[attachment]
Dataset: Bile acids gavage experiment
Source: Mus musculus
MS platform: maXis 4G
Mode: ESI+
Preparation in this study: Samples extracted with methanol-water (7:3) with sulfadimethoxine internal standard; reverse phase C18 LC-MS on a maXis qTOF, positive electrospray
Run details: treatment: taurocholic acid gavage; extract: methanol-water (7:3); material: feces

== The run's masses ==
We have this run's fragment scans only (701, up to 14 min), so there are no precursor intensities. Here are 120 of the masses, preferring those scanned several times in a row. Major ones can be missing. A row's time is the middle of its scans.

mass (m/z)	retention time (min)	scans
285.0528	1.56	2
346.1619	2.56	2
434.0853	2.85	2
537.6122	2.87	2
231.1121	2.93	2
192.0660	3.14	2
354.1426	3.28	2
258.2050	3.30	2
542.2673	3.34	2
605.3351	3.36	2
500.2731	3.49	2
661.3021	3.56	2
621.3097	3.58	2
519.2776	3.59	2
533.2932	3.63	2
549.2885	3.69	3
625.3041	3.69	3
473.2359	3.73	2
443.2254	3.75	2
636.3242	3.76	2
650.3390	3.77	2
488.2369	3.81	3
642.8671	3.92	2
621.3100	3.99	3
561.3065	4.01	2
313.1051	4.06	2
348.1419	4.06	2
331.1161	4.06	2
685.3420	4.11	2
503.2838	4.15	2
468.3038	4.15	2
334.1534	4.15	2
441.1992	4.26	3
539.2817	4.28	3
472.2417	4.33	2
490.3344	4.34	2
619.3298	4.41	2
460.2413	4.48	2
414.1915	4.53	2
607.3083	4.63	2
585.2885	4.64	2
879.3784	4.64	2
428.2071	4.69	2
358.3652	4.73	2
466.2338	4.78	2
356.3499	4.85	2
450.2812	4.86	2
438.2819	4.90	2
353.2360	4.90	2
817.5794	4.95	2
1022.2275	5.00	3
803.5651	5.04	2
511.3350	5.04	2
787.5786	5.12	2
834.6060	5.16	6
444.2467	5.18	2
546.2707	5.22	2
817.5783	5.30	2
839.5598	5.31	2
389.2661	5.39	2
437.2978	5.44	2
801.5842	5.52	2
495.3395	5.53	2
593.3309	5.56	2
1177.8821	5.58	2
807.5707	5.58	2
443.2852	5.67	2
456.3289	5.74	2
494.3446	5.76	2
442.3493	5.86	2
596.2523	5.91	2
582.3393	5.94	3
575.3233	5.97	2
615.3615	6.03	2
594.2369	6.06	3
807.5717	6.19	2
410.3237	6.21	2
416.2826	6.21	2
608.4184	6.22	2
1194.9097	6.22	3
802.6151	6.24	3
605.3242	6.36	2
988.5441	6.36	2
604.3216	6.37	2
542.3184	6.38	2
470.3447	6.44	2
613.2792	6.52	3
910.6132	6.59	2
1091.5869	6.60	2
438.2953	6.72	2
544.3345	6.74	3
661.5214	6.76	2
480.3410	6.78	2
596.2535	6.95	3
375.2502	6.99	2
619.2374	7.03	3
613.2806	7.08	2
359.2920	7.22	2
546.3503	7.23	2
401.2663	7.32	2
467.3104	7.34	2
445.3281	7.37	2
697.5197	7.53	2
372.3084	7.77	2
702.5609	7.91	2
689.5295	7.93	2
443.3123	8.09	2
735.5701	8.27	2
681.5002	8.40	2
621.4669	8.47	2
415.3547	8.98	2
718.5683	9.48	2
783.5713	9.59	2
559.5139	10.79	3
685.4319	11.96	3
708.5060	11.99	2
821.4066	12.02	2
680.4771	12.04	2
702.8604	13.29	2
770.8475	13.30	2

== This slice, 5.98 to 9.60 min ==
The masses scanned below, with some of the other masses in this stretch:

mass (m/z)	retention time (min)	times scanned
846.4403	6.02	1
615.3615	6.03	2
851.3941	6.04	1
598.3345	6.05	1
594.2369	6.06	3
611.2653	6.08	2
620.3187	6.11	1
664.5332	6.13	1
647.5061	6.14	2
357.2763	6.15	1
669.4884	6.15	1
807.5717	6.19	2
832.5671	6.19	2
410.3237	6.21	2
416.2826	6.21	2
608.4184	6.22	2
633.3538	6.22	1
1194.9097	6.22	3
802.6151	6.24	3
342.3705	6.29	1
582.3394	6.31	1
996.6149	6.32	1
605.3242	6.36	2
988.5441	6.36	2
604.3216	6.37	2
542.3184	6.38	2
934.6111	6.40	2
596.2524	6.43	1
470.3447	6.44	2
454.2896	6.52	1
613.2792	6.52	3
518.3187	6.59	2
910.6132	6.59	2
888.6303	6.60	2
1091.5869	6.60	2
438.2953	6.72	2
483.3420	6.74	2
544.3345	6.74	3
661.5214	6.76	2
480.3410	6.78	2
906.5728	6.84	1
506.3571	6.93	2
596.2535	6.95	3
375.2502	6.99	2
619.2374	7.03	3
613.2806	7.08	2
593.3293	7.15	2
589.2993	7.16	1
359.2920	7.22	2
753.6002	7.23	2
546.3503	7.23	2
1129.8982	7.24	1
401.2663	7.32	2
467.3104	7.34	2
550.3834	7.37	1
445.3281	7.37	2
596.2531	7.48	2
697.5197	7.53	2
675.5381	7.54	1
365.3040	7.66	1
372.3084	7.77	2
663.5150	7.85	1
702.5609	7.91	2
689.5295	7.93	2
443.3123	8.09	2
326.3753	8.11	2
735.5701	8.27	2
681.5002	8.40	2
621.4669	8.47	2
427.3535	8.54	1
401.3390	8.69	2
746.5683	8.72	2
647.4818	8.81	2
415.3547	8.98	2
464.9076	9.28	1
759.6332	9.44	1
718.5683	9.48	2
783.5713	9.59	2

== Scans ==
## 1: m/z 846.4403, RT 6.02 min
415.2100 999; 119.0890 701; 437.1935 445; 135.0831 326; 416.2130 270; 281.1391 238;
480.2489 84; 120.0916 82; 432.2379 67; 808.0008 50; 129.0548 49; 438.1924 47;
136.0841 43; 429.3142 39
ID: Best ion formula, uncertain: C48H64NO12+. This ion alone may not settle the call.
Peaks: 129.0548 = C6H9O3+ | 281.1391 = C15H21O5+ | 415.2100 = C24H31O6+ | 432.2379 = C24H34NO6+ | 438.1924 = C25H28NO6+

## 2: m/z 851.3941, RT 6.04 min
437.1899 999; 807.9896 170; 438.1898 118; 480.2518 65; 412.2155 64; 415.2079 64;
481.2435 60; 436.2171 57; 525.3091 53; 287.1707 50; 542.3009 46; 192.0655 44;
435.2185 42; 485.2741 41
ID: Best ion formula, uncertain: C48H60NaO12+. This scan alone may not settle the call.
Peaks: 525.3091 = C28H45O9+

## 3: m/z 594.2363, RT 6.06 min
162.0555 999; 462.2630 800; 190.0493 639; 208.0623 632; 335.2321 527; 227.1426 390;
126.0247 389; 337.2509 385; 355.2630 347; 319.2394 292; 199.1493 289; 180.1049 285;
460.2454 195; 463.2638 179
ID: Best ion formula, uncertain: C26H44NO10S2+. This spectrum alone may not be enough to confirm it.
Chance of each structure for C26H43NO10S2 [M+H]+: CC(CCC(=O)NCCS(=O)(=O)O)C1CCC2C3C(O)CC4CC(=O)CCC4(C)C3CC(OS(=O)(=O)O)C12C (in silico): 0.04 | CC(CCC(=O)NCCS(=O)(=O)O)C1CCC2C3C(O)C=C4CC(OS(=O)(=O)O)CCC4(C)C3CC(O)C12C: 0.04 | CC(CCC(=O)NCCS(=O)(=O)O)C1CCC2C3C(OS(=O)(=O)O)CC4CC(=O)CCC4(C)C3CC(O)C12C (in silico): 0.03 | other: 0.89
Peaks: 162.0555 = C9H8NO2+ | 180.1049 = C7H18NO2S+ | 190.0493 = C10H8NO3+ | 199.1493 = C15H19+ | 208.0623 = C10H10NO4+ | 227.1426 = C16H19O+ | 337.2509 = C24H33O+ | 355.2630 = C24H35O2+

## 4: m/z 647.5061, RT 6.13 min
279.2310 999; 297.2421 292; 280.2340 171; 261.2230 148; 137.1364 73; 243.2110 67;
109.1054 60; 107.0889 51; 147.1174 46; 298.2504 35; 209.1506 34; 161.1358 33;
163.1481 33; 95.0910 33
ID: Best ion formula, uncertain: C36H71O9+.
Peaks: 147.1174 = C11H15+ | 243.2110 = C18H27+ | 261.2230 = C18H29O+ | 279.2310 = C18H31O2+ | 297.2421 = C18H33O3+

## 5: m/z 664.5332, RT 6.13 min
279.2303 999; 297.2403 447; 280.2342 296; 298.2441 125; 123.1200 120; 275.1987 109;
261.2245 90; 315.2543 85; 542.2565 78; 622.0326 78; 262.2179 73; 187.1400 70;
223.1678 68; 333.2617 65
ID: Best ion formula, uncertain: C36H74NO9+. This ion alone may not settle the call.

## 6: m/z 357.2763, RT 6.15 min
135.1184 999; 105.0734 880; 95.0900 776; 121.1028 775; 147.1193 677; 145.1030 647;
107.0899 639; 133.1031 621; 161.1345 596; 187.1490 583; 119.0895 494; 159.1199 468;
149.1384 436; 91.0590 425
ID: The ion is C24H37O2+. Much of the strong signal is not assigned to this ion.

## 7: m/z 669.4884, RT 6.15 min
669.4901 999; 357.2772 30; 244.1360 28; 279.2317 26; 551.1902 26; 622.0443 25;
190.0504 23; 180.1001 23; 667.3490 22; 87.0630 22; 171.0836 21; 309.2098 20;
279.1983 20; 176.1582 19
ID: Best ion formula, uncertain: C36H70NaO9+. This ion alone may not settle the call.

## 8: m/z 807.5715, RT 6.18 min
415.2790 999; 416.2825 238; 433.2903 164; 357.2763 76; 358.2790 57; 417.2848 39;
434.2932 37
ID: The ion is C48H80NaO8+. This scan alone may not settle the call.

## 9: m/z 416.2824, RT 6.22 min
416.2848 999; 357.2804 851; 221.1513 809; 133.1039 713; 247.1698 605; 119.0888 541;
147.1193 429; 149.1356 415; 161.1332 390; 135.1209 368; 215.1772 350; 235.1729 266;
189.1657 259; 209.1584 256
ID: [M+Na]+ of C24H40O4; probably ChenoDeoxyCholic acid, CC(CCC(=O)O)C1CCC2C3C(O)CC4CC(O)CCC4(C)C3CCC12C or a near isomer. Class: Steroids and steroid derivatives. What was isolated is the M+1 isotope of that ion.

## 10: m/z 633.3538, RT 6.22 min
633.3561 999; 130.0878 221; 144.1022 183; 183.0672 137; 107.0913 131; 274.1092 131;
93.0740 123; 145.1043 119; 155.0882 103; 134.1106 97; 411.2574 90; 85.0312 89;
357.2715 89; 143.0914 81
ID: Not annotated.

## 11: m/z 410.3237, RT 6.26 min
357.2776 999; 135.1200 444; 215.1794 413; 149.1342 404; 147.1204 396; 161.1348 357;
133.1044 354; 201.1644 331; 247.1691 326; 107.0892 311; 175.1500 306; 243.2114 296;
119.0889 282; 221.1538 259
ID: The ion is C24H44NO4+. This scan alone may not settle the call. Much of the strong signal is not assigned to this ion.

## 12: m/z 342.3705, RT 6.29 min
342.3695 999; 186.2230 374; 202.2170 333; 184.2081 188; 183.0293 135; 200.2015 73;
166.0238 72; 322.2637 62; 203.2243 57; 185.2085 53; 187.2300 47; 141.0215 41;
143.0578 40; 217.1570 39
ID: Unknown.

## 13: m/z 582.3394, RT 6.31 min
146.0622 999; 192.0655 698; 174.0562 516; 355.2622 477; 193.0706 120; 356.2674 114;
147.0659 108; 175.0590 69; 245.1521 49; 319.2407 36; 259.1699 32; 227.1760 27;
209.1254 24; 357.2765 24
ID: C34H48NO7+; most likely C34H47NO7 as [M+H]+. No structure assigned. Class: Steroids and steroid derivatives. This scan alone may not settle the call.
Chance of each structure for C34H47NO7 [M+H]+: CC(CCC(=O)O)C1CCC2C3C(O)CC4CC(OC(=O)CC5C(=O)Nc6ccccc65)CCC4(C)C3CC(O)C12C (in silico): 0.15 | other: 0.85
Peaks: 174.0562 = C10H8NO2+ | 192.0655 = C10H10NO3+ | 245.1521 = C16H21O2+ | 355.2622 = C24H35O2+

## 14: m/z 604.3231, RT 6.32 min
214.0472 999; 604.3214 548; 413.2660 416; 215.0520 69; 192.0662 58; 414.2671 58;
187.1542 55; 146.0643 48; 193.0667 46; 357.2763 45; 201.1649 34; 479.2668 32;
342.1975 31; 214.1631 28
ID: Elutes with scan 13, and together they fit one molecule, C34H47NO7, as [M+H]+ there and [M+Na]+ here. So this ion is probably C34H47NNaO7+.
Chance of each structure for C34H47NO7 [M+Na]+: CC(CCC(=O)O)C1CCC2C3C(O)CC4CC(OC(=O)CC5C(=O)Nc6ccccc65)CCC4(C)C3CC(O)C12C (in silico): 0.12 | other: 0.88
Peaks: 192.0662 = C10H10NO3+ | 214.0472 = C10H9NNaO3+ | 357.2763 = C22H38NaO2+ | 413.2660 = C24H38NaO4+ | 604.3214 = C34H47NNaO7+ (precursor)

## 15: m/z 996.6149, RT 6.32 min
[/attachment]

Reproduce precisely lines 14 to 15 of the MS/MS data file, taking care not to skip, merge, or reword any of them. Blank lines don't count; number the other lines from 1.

231.1121	2.93	2
192.0660	3.14	2